How a Fixed Index Annuity Guarantees Inflation-Protected Income in Retirement
by Hersh Stern - Revised Saturday, September 5, 2020
One of the single greatest fears current retirees face is the prospect of outliving their retirement income and savings.
One popular strategy to help stretch a retiree’s income during retirement is known as Bengen's Four-Percent (4%) Drawdown Rule. The premise, born in 1994, contends that retirees can safely withdraw 4% from a balanced stock (50%) and bond (50%) portfolio for 30 years while annually raising the withdrawal for inflation adjustments. By limiting annual withdrawals from a retirement portfolio to less than 4%, this theory suggests that a retirement portfolio should produce income over the course of an individual’s lifetime. While this concept has become the practicing standard of many financial professionals over the past two decades, it isn’t entirely foolproof.
In 2008, Nobel Laureate William Sharpe reported that the 4% Rule isn’t without flaws. If the current economic climate was considered in the equation, approximately 57% of today’s retirees would be at-risk for outliving their assets.
Fast forward to 2013 and this may no longer be the answer for new retirees. In two white papers by Dr. Wade Pfau “Breaking Free from the Safe Withdrawal Rate Paradigm: Extending the Efficient Frontier for Retirement Income” and “Mitigating the Four Major Risks of Sustainable Inflation-Adjusted Retirement Income” the case is made that the 4% rule may need to be adjusted for today’s interest rate environment.
Fixed Index Annuity table
|Company / Product||Cap Rate||Bonus||Yrs.|
|AllianzCore Income 7||5.25%||N/A||7|
|Great AmericanAmerican Legend 7||4.70%||N/A||7|
|SymetraEdge Pro 7||4.25%||N/A||7|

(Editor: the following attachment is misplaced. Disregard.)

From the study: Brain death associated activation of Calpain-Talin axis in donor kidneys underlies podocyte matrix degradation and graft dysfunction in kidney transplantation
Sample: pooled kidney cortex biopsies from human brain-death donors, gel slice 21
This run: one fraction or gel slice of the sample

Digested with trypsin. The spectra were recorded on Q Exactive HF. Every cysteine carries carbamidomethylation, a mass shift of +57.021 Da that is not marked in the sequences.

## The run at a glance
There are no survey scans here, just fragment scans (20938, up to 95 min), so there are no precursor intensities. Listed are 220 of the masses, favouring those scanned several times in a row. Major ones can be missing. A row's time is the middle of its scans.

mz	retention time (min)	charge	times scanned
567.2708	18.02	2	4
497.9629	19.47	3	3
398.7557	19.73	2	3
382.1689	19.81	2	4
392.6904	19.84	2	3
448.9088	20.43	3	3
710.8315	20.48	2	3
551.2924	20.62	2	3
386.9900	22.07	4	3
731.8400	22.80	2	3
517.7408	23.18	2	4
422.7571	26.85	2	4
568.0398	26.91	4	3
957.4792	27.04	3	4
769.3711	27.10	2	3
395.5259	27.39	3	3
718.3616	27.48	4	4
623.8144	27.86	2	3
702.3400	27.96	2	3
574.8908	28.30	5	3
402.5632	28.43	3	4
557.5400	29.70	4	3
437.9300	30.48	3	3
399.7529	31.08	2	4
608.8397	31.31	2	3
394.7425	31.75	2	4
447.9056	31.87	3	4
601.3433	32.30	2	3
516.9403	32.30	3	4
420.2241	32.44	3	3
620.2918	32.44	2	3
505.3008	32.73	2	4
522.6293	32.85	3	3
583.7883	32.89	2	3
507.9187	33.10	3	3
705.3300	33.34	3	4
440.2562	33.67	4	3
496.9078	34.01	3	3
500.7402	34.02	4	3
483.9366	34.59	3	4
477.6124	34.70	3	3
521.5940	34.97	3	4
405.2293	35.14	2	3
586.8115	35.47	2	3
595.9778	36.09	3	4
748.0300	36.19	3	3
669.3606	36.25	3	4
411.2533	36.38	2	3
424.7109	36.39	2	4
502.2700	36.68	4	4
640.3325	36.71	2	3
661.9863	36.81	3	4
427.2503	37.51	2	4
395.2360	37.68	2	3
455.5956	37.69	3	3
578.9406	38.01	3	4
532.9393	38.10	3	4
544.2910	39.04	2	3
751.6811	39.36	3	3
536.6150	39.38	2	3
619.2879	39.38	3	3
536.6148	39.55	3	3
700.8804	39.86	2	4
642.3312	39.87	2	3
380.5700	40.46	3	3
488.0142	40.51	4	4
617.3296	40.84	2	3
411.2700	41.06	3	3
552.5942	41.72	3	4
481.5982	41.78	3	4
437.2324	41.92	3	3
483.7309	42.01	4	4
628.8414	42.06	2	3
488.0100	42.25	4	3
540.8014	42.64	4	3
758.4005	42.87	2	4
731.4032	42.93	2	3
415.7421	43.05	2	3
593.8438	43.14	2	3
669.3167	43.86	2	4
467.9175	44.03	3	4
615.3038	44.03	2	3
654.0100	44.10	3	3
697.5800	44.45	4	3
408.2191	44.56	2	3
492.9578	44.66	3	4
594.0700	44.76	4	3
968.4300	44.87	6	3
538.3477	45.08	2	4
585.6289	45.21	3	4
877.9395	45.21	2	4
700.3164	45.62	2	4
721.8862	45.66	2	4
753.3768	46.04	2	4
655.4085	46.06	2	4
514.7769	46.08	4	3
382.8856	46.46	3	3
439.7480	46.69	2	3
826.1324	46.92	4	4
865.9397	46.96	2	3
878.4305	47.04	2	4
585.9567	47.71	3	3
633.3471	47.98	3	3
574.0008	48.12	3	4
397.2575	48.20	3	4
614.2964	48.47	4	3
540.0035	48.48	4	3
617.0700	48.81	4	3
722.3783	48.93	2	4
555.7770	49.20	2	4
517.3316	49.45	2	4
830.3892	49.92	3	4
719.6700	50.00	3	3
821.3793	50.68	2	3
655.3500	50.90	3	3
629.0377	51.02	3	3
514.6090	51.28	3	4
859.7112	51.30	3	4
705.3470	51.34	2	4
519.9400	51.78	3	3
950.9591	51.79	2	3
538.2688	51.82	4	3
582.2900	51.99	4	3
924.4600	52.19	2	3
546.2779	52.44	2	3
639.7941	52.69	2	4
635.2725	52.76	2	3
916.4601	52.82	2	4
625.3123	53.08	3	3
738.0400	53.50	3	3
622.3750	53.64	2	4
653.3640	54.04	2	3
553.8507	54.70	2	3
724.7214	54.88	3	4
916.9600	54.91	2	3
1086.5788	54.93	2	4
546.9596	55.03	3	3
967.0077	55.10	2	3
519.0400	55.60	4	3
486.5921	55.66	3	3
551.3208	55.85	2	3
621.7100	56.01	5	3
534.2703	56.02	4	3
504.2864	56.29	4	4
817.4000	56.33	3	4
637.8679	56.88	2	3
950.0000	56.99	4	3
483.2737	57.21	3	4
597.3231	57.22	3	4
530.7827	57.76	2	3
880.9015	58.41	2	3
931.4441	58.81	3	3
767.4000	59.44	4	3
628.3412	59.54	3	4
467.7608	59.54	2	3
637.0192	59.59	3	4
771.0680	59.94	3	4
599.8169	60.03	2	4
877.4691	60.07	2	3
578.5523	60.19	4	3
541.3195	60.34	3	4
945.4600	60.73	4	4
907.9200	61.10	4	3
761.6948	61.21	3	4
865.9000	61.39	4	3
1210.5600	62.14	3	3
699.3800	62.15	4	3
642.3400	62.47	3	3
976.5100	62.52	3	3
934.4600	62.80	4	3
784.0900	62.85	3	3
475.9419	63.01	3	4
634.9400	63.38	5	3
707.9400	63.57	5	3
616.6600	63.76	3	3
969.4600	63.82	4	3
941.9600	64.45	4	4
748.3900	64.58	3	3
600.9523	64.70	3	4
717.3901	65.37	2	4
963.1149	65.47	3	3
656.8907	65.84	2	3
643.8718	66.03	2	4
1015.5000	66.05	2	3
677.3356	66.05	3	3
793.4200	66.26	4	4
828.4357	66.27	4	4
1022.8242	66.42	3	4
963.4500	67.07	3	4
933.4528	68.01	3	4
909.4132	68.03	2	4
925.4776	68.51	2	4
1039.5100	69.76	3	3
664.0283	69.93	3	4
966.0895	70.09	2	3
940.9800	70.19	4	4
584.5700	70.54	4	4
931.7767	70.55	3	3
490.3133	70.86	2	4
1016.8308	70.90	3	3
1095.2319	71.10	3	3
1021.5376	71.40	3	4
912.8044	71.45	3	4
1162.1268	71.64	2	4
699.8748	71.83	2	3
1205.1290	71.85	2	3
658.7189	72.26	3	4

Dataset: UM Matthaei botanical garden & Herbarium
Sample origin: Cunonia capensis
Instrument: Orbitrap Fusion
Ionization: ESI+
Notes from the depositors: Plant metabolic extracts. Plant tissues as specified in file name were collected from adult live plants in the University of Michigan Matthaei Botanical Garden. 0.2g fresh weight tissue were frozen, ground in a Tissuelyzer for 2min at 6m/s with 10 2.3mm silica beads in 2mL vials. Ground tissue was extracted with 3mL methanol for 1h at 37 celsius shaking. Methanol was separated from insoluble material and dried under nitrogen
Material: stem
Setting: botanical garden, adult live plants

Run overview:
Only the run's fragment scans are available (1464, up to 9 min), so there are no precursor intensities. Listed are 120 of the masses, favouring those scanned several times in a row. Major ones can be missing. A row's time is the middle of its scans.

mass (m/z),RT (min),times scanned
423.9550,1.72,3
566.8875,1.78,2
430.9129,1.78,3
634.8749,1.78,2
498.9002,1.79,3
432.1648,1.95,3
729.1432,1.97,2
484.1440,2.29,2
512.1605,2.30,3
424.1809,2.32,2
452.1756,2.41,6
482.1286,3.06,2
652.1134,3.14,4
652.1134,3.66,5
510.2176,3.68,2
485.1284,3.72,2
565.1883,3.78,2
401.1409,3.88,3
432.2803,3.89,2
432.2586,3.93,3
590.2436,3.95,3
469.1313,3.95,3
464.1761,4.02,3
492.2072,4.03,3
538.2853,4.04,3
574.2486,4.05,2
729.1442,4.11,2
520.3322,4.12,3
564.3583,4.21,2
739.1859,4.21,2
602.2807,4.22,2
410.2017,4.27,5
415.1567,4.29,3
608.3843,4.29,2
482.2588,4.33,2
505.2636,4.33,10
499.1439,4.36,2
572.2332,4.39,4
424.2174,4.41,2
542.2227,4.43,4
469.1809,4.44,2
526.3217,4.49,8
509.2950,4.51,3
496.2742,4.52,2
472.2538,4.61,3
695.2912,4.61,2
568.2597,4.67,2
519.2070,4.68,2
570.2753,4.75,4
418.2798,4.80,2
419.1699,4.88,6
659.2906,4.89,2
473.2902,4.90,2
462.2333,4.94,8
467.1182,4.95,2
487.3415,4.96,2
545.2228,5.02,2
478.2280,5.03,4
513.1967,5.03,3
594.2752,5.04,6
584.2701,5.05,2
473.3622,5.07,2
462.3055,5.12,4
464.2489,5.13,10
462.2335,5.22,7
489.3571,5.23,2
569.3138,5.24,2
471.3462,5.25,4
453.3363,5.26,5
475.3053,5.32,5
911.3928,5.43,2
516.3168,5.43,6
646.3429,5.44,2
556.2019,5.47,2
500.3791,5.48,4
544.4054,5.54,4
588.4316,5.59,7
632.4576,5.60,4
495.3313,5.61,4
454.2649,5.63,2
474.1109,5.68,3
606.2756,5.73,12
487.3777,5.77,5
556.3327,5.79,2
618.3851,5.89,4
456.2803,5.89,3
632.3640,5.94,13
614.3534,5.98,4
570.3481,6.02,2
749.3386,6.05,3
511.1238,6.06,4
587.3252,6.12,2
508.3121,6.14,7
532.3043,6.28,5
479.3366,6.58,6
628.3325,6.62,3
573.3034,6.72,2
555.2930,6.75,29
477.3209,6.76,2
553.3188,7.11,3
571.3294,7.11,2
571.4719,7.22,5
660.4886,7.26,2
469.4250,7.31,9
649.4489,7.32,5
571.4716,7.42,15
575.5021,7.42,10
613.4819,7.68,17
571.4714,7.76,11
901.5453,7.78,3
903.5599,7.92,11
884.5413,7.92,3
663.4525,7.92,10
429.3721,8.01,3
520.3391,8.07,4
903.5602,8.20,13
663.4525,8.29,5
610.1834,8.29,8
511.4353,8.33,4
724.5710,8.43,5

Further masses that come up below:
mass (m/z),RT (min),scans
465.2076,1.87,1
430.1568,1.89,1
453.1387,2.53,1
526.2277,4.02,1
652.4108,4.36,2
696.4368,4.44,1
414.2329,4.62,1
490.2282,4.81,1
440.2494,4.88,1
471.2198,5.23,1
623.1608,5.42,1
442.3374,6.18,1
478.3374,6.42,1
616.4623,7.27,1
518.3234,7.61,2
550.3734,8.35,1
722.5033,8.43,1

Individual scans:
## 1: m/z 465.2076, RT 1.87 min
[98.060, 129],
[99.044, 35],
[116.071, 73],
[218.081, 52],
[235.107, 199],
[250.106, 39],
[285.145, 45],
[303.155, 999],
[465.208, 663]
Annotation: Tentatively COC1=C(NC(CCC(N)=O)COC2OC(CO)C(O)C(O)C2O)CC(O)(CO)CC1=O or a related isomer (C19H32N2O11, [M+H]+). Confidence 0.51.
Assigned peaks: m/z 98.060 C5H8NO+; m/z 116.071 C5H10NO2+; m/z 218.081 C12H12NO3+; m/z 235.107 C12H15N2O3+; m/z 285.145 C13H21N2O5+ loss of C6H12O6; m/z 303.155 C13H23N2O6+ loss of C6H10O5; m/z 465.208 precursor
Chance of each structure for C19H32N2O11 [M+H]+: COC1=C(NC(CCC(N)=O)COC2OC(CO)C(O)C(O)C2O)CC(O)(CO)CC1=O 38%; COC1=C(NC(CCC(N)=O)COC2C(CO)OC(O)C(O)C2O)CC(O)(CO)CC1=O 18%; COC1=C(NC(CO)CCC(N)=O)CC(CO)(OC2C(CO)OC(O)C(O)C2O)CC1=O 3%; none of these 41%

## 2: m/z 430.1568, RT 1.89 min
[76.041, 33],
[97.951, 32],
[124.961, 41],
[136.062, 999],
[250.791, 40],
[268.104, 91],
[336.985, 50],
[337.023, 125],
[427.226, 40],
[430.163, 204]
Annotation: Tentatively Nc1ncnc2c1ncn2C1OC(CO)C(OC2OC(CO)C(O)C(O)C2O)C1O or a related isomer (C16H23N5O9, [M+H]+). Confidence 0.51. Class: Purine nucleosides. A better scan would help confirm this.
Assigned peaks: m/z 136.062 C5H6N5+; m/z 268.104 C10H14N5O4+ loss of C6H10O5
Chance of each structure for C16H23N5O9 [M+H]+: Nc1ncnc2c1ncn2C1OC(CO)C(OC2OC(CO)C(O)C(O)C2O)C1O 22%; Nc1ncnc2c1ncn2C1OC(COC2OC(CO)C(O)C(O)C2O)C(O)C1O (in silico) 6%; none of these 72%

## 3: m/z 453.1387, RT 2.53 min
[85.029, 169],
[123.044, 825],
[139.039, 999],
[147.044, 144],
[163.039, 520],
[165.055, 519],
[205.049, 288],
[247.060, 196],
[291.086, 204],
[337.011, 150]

|Midland NationalEndeavor 12||4.15%||N/A||12|
|Atlantic Coast LifeIncome Navigator||3.45%||7%||10|
This is a table illustrating today's top interest rates for fixed index annuities. The table lists the name of the insurance company, years that surrender charges would apply, and the premium bonus, if any. To learn more about deferred annuities click any line in the chart or call 800-872-6684 for quick answers.
Dr. Pfau plotted 1001 different financial product allocations, evaluating what the likely end value of each mix would be and the probability of the asset producing sustainable income for life. Surprisingly, the study’s findings suggested the traditional mix of stocks and bonds produced one of the poorest levels of results. The combination found to produce the best results was comprised of traditional stocks and fixed SPIAs (Single Premium Immediate Annuities ). Pfau’s second study further examined fixed income annuities, focusing particular attention to those offering fixed indexed components. This paper’s findings suggest that fixed index annuities (FIAs) produce the best outcomes in terms of ongoing income and longevity protection for current and future retirees. Pfau concludes that a portfolio utilizing the 4% rule has a high probability to fail but through changing the bond portion to a fixed index annuity and a 30-year inflation income rider of 4%, there’s a high chance of success. (See examples of fixed index annuities in the table below.)
The reason for Pfau's conclusions are that while traditional stocks and bonds have provided strong returns over time in previous decades, the current era’s market volatility has weakened actual annual portfolio performances. To help mitigate the potential eroding power of inflation, products such as fixed indexed annuities with inflation protection added should be considered by current and future retirees.
In a review by Dr. Michael Finke, Dr. Wade Pfau and David Blanchett titled "The 4 Percent Rule is Not Safe in a Low-Yield World" by utilizing the U.S. economic climate in 21st century for their analysis (as opposed to Bengen’s 20th century historical data), these researchers found the 4% rule has a 57% failure rate.
Additionally, in his recent study titled “Breaking Free from the Safe Withdrawal Rate Paradigm: Extending the Efficient Frontier for Retirement Income”, Dr. Pfau found the following results by including 1,001 unique financial product allocations:
- The ending death value of each asset mix and (2) its probability to provide 30 years of the retiree’s income needs defines efficient retirement income with a mix of different investment products.
- A combination of stocks and bonds represented the weakest retirement option but best performing products, according to Pfau, included “the combinations that best meet both criteria are those consisting of stocks and fixed SPIAs.” He also included as a product mix in his study, a fixed indexed annuity (FIA) with a 30-year inflation-adjusted income rider.
- The FIA (including worst-case guaranteed projections) compared well against the stock/SPIA combination with 3% assumed inflation; however, it outperformed other product allocations utilizing a 4% assumed inflation rate.